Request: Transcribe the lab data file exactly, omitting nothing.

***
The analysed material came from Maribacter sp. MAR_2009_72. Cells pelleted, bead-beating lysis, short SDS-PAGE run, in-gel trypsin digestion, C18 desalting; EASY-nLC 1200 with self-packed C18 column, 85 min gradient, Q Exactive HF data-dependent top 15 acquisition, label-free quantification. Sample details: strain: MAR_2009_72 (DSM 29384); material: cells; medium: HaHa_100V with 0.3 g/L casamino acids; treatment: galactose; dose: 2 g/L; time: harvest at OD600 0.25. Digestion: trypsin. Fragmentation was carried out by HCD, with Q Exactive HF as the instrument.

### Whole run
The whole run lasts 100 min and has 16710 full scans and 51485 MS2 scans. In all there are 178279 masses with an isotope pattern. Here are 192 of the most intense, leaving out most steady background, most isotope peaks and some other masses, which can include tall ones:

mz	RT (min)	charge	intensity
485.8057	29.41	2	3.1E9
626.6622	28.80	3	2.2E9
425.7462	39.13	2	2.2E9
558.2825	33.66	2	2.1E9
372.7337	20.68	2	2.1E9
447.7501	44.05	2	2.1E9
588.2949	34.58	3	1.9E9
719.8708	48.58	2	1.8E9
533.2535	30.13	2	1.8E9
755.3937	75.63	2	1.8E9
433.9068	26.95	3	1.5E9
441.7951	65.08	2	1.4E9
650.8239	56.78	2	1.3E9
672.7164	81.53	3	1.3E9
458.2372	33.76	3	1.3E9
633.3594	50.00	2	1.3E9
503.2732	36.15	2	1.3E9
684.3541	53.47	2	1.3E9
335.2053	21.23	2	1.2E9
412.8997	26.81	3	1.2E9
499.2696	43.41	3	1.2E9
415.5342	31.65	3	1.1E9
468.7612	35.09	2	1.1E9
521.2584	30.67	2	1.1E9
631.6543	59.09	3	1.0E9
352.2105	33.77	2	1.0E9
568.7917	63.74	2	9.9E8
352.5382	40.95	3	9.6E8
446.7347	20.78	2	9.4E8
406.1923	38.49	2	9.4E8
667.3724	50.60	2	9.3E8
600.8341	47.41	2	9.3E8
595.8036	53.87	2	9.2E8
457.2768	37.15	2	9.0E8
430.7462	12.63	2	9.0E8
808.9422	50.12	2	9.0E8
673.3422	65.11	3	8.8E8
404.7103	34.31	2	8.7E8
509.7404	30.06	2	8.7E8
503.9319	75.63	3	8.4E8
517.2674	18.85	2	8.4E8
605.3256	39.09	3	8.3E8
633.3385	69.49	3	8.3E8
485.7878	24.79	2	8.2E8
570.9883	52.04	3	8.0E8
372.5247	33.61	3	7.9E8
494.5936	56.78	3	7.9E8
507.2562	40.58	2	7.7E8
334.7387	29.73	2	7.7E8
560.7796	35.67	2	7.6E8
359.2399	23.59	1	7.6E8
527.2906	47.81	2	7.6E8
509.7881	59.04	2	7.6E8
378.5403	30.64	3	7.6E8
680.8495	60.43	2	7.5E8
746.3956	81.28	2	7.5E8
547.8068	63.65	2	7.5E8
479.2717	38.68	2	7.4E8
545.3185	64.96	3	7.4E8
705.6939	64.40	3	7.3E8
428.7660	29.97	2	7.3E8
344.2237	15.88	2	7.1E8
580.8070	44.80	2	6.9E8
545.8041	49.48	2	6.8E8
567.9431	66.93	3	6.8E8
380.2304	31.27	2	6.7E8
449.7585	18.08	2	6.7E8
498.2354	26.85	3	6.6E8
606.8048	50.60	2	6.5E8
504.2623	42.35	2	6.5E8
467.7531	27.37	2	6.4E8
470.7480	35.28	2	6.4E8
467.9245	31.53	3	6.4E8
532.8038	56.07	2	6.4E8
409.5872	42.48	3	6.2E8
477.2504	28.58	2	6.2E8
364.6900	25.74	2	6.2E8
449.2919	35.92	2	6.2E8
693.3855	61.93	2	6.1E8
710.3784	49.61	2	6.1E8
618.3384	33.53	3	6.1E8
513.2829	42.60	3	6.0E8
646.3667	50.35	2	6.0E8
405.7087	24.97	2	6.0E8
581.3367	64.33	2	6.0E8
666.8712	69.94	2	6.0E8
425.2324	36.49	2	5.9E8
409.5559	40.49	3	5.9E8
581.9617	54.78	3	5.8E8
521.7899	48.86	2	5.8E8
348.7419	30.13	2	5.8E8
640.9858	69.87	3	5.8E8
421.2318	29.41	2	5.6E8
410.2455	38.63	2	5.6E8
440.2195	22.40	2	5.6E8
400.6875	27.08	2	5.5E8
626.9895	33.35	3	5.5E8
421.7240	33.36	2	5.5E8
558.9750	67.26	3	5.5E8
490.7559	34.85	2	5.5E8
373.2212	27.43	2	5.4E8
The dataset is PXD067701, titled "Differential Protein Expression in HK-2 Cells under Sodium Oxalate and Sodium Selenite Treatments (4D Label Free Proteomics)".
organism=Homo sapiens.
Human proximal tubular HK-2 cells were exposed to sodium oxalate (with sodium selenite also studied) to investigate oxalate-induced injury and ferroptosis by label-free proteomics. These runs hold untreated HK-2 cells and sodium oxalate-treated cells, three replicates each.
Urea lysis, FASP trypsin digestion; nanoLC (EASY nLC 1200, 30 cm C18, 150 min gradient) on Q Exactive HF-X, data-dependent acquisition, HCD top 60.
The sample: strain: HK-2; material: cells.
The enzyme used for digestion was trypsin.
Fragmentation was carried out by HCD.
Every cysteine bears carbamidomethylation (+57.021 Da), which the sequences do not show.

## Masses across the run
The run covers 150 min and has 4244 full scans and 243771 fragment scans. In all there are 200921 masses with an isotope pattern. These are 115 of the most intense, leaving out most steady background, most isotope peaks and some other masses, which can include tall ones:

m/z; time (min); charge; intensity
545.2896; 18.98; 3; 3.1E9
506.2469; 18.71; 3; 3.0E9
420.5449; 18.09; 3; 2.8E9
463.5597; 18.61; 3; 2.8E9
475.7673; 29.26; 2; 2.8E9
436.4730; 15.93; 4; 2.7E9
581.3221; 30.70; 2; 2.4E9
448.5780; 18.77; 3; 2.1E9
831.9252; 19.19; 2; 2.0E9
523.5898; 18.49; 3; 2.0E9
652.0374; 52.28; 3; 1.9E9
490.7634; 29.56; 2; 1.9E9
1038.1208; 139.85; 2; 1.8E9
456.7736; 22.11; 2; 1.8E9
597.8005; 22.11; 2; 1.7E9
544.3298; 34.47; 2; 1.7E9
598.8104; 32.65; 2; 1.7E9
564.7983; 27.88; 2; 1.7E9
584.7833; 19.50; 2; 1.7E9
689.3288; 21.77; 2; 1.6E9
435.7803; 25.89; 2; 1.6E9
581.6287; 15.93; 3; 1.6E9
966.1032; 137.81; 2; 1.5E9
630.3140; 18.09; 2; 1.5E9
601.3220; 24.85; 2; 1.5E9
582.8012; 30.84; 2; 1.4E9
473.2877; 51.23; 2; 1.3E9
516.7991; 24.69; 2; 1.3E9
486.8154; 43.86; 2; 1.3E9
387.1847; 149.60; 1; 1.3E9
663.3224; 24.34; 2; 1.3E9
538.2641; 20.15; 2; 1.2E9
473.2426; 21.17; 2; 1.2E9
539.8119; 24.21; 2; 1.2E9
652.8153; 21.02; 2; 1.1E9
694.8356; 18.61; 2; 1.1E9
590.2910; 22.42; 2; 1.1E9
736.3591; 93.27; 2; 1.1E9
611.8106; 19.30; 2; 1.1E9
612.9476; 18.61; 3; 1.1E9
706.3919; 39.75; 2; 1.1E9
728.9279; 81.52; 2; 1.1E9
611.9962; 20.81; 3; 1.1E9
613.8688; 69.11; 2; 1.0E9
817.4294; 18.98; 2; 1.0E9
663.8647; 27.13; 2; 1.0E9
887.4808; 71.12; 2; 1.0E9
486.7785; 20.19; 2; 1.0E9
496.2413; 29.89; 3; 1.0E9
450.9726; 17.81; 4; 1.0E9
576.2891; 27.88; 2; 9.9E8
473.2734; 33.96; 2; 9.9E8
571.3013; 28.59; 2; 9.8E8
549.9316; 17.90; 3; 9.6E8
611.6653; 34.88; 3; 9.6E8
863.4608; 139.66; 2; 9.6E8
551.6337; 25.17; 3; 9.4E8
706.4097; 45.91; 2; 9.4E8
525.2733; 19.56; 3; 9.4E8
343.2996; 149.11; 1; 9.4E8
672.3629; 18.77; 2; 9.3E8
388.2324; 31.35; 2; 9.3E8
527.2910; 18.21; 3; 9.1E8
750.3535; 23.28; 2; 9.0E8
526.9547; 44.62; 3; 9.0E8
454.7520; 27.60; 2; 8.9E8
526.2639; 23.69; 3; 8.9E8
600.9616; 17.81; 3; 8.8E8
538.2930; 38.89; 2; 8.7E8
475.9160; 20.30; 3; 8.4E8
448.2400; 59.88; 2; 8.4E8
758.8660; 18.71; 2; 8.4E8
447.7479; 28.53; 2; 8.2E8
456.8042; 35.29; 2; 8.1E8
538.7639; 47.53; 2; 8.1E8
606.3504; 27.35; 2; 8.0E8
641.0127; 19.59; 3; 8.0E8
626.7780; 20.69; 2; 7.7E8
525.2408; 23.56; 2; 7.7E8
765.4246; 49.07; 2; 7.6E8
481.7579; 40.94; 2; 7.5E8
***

The analysed material came from Maribacter sp. MAR_2009_72. Cells pelleted, bead-beating lysis, short SDS-PAGE run, in-gel trypsin digestion, C18 desalting; EASY-nLC 1200 with self-packed C18 column, 85 min gradient, Q Exactive HF data-dependent top 15 acquisition, label-free quantification. Sample details: strain: MAR_2009_72 (DSM 29384); material: cells; medium: HaHa_100V with 0.3 g/L casamino acids; treatment: galactose; dose: 2 g/L; time: harvest at OD600 0.25. Digestion: trypsin. Fragmentation was carried out by HCD, with Q Exactive HF as the instrument.

### Whole run
The whole run lasts 100 min and has 16710 full scans and 51485 MS2 scans. In all there are 178279 masses with an isotope pattern. Here are 192 of the most intense, leaving out most steady background, most isotope peaks and some other masses, which can include tall ones:

mz	RT (min)	charge	intensity
485.8057	29.41	2	3.1E9
626.6622	28.80	3	2.2E9
425.7462	39.13	2	2.2E9
558.2825	33.66	2	2.1E9
372.7337	20.68	2	2.1E9
447.7501	44.05	2	2.1E9
588.2949	34.58	3	1.9E9
719.8708	48.58	2	1.8E9
533.2535	30.13	2	1.8E9
755.3937	75.63	2	1.8E9
433.9068	26.95	3	1.5E9
441.7951	65.08	2	1.4E9
650.8239	56.78	2	1.3E9
672.7164	81.53	3	1.3E9
458.2372	33.76	3	1.3E9
633.3594	50.00	2	1.3E9
503.2732	36.15	2	1.3E9
684.3541	53.47	2	1.3E9
335.2053	21.23	2	1.2E9
412.8997	26.81	3	1.2E9
499.2696	43.41	3	1.2E9
415.5342	31.65	3	1.1E9
468.7612	35.09	2	1.1E9
521.2584	30.67	2	1.1E9
631.6543	59.09	3	1.0E9
352.2105	33.77	2	1.0E9
568.7917	63.74	2	9.9E8
352.5382	40.95	3	9.6E8
446.7347	20.78	2	9.4E8
406.1923	38.49	2	9.4E8
667.3724	50.60	2	9.3E8
600.8341	47.41	2	9.3E8
595.8036	53.87	2	9.2E8
457.2768	37.15	2	9.0E8
430.7462	12.63	2	9.0E8
808.9422	50.12	2	9.0E8
673.3422	65.11	3	8.8E8
404.7103	34.31	2	8.7E8
509.7404	30.06	2	8.7E8
503.9319	75.63	3	8.4E8
517.2674	18.85	2	8.4E8
605.3256	39.09	3	8.3E8
633.3385	69.49	3	8.3E8
485.7878	24.79	2	8.2E8
570.9883	52.04	3	8.0E8
372.5247	33.61	3	7.9E8
494.5936	56.78	3	7.9E8
507.2562	40.58	2	7.7E8
334.7387	29.73	2	7.7E8
560.7796	35.67	2	7.6E8
359.2399	23.59	1	7.6E8
527.2906	47.81	2	7.6E8
509.7881	59.04	2	7.6E8
378.5403	30.64	3	7.6E8
680.8495	60.43	2	7.5E8
746.3956	81.28	2	7.5E8
547.8068	63.65	2	7.5E8
479.2717	38.68	2	7.4E8
545.3185	64.96	3	7.4E8
705.6939	64.40	3	7.3E8
428.7660	29.97	2	7.3E8
344.2237	15.88	2	7.1E8
580.8070	44.80	2	6.9E8
545.8041	49.48	2	6.8E8
567.9431	66.93	3	6.8E8
380.2304	31.27	2	6.7E8
449.7585	18.08	2	6.7E8
498.2354	26.85	3	6.6E8
606.8048	50.60	2	6.5E8
504.2623	42.35	2	6.5E8
467.7531	27.37	2	6.4E8
470.7480	35.28	2	6.4E8
467.9245	31.53	3	6.4E8
532.8038	56.07	2	6.4E8
409.5872	42.48	3	6.2E8
477.2504	28.58	2	6.2E8
364.6900	25.74	2	6.2E8
449.2919	35.92	2	6.2E8
693.3855	61.93	2	6.1E8
710.3784	49.61	2	6.1E8
618.3384	33.53	3	6.1E8
513.2829	42.60	3	6.0E8
646.3667	50.35	2	6.0E8
405.7087	24.97	2	6.0E8
581.3367	64.33	2	6.0E8
666.8712	69.94	2	6.0E8
425.2324	36.49	2	5.9E8
409.5559	40.49	3	5.9E8
581.9617	54.78	3	5.8E8
521.7899	48.86	2	5.8E8
348.7419	30.13	2	5.8E8
640.9858	69.87	3	5.8E8
421.2318	29.41	2	5.6E8
410.2455	38.63	2	5.6E8
440.2195	22.40	2	5.6E8
400.6875	27.08	2	5.5E8
626.9895	33.35	3	5.5E8
421.7240	33.36	2	5.5E8
558.9750	67.26	3	5.5E8
490.7559	34.85	2	5.5E8
373.2212	27.43	2	5.4E8
The dataset is PXD067701, titled "Differential Protein Expression in HK-2 Cells under Sodium Oxalate and Sodium Selenite Treatments (4D Label Free Proteomics)".
organism=Homo sapiens.
Human proximal tubular HK-2 cells were exposed to sodium oxalate (with sodium selenite also studied) to investigate oxalate-induced injury and ferroptosis by label-free proteomics. These runs hold untreated HK-2 cells and sodium oxalate-treated cells, three replicates each.
Urea lysis, FASP trypsin digestion; nanoLC (EASY nLC 1200, 30 cm C18, 150 min gradient) on Q Exactive HF-X, data-dependent acquisition, HCD top 60.
The sample: strain: HK-2; material: cells.
The enzyme used for digestion was trypsin.
Fragmentation was carried out by HCD.
Every cysteine bears carbamidomethylation (+57.021 Da), which the sequences do not show.

## Masses across the run
The run covers 150 min and has 4244 full scans and 243771 fragment scans. In all there are 200921 masses with an isotope pattern. These are 115 of the most intense, leaving out most steady background, most isotope peaks and some other masses, which can include tall ones:

m/z; time (min); charge; intensity
545.2896; 18.98; 3; 3.1E9
506.2469; 18.71; 3; 3.0E9
420.5449; 18.09; 3; 2.8E9
463.5597; 18.61; 3; 2.8E9
475.7673; 29.26; 2; 2.8E9
436.4730; 15.93; 4; 2.7E9
581.3221; 30.70; 2; 2.4E9
448.5780; 18.77; 3; 2.1E9
831.9252; 19.19; 2; 2.0E9
523.5898; 18.49; 3; 2.0E9
652.0374; 52.28; 3; 1.9E9
490.7634; 29.56; 2; 1.9E9
1038.1208; 139.85; 2; 1.8E9
456.7736; 22.11; 2; 1.8E9
597.8005; 22.11; 2; 1.7E9
544.3298; 34.47; 2; 1.7E9
598.8104; 32.65; 2; 1.7E9
564.7983; 27.88; 2; 1.7E9
584.7833; 19.50; 2; 1.7E9
689.3288; 21.77; 2; 1.6E9
435.7803; 25.89; 2; 1.6E9
581.6287; 15.93; 3; 1.6E9
966.1032; 137.81; 2; 1.5E9
630.3140; 18.09; 2; 1.5E9
601.3220; 24.85; 2; 1.5E9
582.8012; 30.84; 2; 1.4E9
473.2877; 51.23; 2; 1.3E9
516.7991; 24.69; 2; 1.3E9
486.8154; 43.86; 2; 1.3E9
387.1847; 149.60; 1; 1.3E9
663.3224; 24.34; 2; 1.3E9
538.2641; 20.15; 2; 1.2E9
473.2426; 21.17; 2; 1.2E9
539.8119; 24.21; 2; 1.2E9
652.8153; 21.02; 2; 1.1E9
694.8356; 18.61; 2; 1.1E9
590.2910; 22.42; 2; 1.1E9
736.3591; 93.27; 2; 1.1E9
611.8106; 19.30; 2; 1.1E9
612.9476; 18.61; 3; 1.1E9
706.3919; 39.75; 2; 1.1E9
728.9279; 81.52; 2; 1.1E9
611.9962; 20.81; 3; 1.1E9
613.8688; 69.11; 2; 1.0E9
817.4294; 18.98; 2; 1.0E9
663.8647; 27.13; 2; 1.0E9
887.4808; 71.12; 2; 1.0E9
486.7785; 20.19; 2; 1.0E9
496.2413; 29.89; 3; 1.0E9
450.9726; 17.81; 4; 1.0E9
576.2891; 27.88; 2; 9.9E8
473.2734; 33.96; 2; 9.9E8
571.3013; 28.59; 2; 9.8E8
549.9316; 17.90; 3; 9.6E8
611.6653; 34.88; 3; 9.6E8
863.4608; 139.66; 2; 9.6E8
551.6337; 25.17; 3; 9.4E8
706.4097; 45.91; 2; 9.4E8
525.2733; 19.56; 3; 9.4E8
343.2996; 149.11; 1; 9.4E8
672.3629; 18.77; 2; 9.3E8
388.2324; 31.35; 2; 9.3E8
527.2910; 18.21; 3; 9.1E8
750.3535; 23.28; 2; 9.0E8
526.9547; 44.62; 3; 9.0E8
454.7520; 27.60; 2; 8.9E8
526.2639; 23.69; 3; 8.9E8
600.9616; 17.81; 3; 8.8E8
538.2930; 38.89; 2; 8.7E8
475.9160; 20.30; 3; 8.4E8
448.2400; 59.88; 2; 8.4E8
758.8660; 18.71; 2; 8.4E8
447.7479; 28.53; 2; 8.2E8
456.8042; 35.29; 2; 8.1E8
538.7639; 47.53; 2; 8.1E8
606.3504; 27.35; 2; 8.0E8
641.0127; 19.59; 3; 8.0E8
626.7780; 20.69; 2; 7.7E8
525.2408; 23.56; 2; 7.7E8
765.4246; 49.07; 2; 7.6E8
481.7579; 40.94; 2; 7.5E8